Voyaging to war in 1914

Voyaging to war in 1914

VOYAGE Arawa 1914

Arawa in Wellington. Wellington Infantry Battalion men of the Main Body wait to board their home for six weeks.

The 10- ship convoy transporting the Main Body of the New Zealand Expeditionary Force to Egypt carried 8500 men and almost 4000 horses to Egypt. Although the number of Wairarapa men is unknown it is likely to be at least several hundred.

Those who enlisted in the Wairarapa went to Awapuni Racecourse in Palmerston North from 13 August 1914. Most were infantry or mounted rifles, along with a scattering of gunners, medics and engineers already serving in the Territorial Army.

Lieutenant-Colonel William Malone commanded the Wellington Infantry Battalion, which included the Ruahine Company (southern Hawke’s Bay and Wairarapa). Carterton’s Major Herbert Hart was his second-in-command. The Wellingtons were distinctive with their lemon-squeezer felt hats, initially suggested by Hart and strenuously encouraged by the forceful Malone.

In late September, ships leased as troop-transports began bringing men from the South Island to Wellington. Ten ships had been hastily fitted out to carry soldiers and horses, the largest being the Athenic, a passenger liner of 12,000 tons.

The Wellington area men went by train to the capital on 23 September and boarded their allocated ships. However the convoy sailing was delayed because of the danger of German cruisers at large in the Pacific.

The New Zealand Government was concerned about the escort for the 10-ship convoy to Australia, two old Royal Navy cruisers. Two troopships which sailed from Auckland were recalled to their home port while the troops in Wellington slept on board or at temporary camps around the capital.

The Royal Navy sent a powerful armoured cruiser, Minotaur. The other heavy unit of the escort was the Japanese battle cruiser Ibuki. These two were more than a match for the largest German cruisers, Scharnhorst and Gneisenau.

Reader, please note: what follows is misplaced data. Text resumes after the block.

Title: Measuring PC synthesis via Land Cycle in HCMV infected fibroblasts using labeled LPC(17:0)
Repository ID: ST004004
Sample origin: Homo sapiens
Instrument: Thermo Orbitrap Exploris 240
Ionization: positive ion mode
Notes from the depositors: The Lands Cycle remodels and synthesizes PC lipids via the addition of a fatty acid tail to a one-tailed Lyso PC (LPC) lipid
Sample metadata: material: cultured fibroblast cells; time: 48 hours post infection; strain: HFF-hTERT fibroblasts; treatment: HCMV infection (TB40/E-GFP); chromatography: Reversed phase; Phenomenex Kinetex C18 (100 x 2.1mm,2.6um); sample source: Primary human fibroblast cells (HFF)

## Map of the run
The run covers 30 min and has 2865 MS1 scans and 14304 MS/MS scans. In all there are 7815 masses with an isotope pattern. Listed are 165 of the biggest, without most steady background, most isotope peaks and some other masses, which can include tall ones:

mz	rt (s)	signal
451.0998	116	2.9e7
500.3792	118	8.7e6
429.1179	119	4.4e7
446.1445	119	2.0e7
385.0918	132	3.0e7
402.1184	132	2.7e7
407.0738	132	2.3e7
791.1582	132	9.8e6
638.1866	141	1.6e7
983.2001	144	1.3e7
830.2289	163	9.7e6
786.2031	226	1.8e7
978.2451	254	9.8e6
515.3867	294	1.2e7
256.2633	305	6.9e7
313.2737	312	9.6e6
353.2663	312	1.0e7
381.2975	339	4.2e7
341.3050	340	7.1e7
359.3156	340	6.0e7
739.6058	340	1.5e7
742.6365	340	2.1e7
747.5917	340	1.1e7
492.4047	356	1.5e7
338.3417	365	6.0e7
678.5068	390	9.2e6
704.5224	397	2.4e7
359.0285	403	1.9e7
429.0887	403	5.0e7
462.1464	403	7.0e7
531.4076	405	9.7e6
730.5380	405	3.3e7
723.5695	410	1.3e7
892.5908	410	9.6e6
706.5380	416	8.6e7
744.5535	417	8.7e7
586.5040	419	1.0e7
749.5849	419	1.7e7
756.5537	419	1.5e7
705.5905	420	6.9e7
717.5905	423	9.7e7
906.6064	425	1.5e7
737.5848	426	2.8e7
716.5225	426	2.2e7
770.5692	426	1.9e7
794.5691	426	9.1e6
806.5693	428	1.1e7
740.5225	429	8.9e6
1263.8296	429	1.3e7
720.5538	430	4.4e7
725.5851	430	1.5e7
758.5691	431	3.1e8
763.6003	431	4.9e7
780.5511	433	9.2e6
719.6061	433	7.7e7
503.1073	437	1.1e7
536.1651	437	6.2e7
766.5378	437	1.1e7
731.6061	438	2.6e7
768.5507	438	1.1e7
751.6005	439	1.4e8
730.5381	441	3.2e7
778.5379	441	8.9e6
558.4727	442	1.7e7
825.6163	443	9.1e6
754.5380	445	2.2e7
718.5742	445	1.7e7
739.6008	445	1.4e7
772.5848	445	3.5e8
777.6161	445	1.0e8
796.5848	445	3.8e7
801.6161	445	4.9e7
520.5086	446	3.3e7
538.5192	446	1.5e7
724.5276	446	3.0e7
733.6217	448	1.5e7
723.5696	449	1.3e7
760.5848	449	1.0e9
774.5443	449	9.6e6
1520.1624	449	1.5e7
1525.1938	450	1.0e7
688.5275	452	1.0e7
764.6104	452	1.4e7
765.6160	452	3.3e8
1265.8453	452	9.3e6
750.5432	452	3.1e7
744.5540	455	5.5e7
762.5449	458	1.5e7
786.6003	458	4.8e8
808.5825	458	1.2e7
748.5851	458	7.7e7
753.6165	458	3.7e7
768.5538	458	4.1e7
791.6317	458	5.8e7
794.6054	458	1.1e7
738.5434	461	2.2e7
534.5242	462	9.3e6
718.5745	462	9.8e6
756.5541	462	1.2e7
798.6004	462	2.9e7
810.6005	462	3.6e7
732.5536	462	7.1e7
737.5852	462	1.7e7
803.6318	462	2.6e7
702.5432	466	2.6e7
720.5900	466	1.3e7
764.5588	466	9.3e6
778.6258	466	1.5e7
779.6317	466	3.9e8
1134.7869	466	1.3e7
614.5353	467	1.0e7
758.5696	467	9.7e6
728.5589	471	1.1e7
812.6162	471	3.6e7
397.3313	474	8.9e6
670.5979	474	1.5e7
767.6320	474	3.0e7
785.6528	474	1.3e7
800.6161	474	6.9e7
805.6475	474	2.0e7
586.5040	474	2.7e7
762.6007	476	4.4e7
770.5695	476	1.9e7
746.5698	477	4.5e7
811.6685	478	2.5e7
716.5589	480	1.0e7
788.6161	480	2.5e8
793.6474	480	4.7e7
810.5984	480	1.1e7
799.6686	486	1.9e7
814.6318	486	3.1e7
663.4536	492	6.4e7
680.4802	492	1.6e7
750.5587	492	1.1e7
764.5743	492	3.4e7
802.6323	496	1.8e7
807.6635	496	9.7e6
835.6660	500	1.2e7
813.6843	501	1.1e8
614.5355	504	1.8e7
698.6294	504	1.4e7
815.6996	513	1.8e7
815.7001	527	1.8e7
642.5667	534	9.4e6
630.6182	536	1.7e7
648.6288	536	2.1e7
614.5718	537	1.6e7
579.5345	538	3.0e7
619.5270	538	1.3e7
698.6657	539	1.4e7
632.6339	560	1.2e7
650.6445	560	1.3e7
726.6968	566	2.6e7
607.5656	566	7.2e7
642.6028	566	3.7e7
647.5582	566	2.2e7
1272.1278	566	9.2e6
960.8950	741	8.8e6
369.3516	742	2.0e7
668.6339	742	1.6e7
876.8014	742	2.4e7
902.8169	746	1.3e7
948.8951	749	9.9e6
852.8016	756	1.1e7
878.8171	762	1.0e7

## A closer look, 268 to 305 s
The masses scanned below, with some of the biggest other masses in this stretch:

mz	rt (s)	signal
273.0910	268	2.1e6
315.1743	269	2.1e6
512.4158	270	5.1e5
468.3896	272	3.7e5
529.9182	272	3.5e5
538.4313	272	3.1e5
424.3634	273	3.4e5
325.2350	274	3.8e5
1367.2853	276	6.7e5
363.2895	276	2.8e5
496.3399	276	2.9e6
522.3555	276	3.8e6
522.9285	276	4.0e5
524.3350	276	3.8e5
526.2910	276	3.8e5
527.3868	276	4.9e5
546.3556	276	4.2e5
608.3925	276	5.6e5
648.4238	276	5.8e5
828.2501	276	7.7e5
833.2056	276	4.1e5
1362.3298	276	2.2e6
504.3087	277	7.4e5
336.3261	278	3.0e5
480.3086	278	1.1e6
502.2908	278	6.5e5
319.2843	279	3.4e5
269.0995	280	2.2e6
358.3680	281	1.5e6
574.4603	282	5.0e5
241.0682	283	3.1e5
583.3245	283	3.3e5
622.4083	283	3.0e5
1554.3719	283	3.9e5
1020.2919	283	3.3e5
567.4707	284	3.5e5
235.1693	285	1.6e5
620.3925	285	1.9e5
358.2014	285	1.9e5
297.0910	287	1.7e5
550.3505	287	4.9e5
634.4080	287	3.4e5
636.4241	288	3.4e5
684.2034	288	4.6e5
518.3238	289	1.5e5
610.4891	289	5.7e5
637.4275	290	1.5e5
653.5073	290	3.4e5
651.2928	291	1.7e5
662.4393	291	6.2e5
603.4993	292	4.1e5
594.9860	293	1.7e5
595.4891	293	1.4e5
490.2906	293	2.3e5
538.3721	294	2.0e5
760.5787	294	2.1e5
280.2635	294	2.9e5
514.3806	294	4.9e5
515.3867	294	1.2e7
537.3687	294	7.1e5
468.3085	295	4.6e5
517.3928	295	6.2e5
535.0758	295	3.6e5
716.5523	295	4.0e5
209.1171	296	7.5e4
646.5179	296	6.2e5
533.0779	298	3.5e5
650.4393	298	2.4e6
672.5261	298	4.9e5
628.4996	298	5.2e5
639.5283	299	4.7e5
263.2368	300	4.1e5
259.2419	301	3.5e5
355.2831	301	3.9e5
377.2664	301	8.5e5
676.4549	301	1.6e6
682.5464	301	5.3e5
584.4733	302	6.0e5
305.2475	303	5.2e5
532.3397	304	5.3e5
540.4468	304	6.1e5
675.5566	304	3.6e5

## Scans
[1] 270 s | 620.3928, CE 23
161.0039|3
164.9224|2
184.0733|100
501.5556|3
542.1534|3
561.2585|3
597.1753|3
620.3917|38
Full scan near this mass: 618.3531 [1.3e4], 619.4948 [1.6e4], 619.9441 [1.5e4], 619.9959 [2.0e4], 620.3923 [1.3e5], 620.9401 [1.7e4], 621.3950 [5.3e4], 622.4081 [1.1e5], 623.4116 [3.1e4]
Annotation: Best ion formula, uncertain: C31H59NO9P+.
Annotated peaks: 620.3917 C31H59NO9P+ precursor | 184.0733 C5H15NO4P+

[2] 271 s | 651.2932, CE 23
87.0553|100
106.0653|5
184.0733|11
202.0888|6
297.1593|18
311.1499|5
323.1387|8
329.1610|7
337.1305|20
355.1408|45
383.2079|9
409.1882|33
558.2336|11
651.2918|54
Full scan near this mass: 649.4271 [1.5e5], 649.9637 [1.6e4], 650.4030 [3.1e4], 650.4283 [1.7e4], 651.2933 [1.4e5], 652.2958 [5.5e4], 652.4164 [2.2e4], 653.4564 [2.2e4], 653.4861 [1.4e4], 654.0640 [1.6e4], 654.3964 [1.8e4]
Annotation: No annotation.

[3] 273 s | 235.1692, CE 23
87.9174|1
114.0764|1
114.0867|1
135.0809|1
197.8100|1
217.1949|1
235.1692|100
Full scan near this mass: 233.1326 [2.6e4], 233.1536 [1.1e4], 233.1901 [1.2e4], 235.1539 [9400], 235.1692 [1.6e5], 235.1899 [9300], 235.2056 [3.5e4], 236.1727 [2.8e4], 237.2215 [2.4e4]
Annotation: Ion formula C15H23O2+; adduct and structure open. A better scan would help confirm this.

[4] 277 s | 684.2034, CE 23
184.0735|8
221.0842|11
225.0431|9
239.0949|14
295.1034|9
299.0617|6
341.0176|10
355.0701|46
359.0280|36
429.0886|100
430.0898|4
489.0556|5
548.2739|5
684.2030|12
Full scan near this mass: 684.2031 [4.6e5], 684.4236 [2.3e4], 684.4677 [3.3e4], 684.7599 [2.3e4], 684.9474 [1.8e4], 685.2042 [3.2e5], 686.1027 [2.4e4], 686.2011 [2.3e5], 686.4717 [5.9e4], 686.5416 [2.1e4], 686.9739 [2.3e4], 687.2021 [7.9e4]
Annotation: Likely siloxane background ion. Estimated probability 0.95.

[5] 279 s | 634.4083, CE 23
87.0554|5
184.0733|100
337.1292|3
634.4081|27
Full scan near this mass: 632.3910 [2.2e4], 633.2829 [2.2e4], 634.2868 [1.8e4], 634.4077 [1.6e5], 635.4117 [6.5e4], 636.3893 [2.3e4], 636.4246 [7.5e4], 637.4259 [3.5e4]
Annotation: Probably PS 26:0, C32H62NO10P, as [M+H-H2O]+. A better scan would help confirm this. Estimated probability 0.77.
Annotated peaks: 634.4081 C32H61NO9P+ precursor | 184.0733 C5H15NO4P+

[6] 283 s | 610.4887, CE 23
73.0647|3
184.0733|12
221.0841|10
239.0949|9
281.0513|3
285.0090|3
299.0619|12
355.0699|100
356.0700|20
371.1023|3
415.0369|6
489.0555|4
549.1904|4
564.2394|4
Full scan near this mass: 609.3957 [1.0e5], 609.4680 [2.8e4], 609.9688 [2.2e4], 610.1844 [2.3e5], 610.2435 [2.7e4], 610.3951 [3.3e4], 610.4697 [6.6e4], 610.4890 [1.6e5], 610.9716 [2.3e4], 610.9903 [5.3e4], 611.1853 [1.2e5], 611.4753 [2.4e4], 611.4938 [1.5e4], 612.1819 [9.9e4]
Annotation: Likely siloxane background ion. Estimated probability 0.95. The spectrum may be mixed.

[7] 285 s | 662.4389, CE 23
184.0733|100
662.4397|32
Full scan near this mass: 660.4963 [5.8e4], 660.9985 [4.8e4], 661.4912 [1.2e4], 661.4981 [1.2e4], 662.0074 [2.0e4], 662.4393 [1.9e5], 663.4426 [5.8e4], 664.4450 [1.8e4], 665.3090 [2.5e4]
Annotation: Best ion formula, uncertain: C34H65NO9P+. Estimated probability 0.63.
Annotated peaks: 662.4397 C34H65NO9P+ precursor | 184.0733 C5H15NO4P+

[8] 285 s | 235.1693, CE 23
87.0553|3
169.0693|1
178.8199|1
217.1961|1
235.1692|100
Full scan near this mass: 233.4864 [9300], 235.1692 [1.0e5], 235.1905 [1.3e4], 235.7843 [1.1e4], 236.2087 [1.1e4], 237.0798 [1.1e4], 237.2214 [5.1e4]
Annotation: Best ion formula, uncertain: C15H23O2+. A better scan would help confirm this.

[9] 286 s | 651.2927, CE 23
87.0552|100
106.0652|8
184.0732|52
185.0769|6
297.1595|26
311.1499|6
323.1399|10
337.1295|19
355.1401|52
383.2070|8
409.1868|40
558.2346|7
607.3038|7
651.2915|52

With the arrival of the Auckland ships, the convoy finally sailed from Wellington on 16 October 1914. After a short stop in Hobart the New Zealand convoy met 28 ships carrying the Australian Imperial Force (AIF) at Albany and the huge convoy, with 20,000 men and 7500 horses, began its traverse of the Indian Ocean on 29 October.

The New Zealand (His Majesty’s New Zealand Transport) ships were:

Maunganui   HMNZT3                    566 men        204 horses

Tahiti              HMNZT4                    641 men        282 horses

Ruapheu       HMNZT5                    816 men        244 horses

Orari               HMNZT6                    285 men        728 horses

Limerick         HMNZT7                    516 men        348 horses

Star of India  HMNZT8                    682 men        395 horses

Hawkes Bay  HMNZT9                    970 men        569 horses

Arawa             HMNZT10                  1318 men      215 horses

Athenic          HMNZT11                  1314 men      339 horses

Waimana       HMNZT12                  1461 men      496 horses


Wairarapa Archive. Melve King collection Orari at sea. This ship was specially fitted out for horses – 728 carried – along with Wairarapa men of the Wellington Mounted Rifles.


Most of the Wairarapa infantry travelled in the Arawa while those of the Wellington East Coast Mounted Rifles Squadron were in Orari which also carried the largest number of horses.

While in the Tasman Sea on 18th October, Herbert Hart wrote in his diary ‘Sea moderating. Sickness moderating. One officer went jokingly around the men enrolling men for the Navy after the completion of the war but met with little success. We are receiving war news by wireless; all lights are screened at night.’

The most dramatic incident of the voyage was the encounter in the Indian Ocean between escort HMS Sydney and the German raider Emden at Cocos Island which ended when the outgunned German cruiser was driven ashore, a total loss.

Several soldiers died during the voyage, one after an accident during festivities to celebrate crossing the Equator (Neptune’s Day). The convoy coaled at Colombo, Celyon, then sailed through the Suez Canal to reach Alexandia on 3 December. This ended the journey by sea of the largest single group to leave New Zealand.

VOYAGE card game onboard

A game of cards helps pass the time on a troopship voyage. Wairarapa Archive. Melve King collection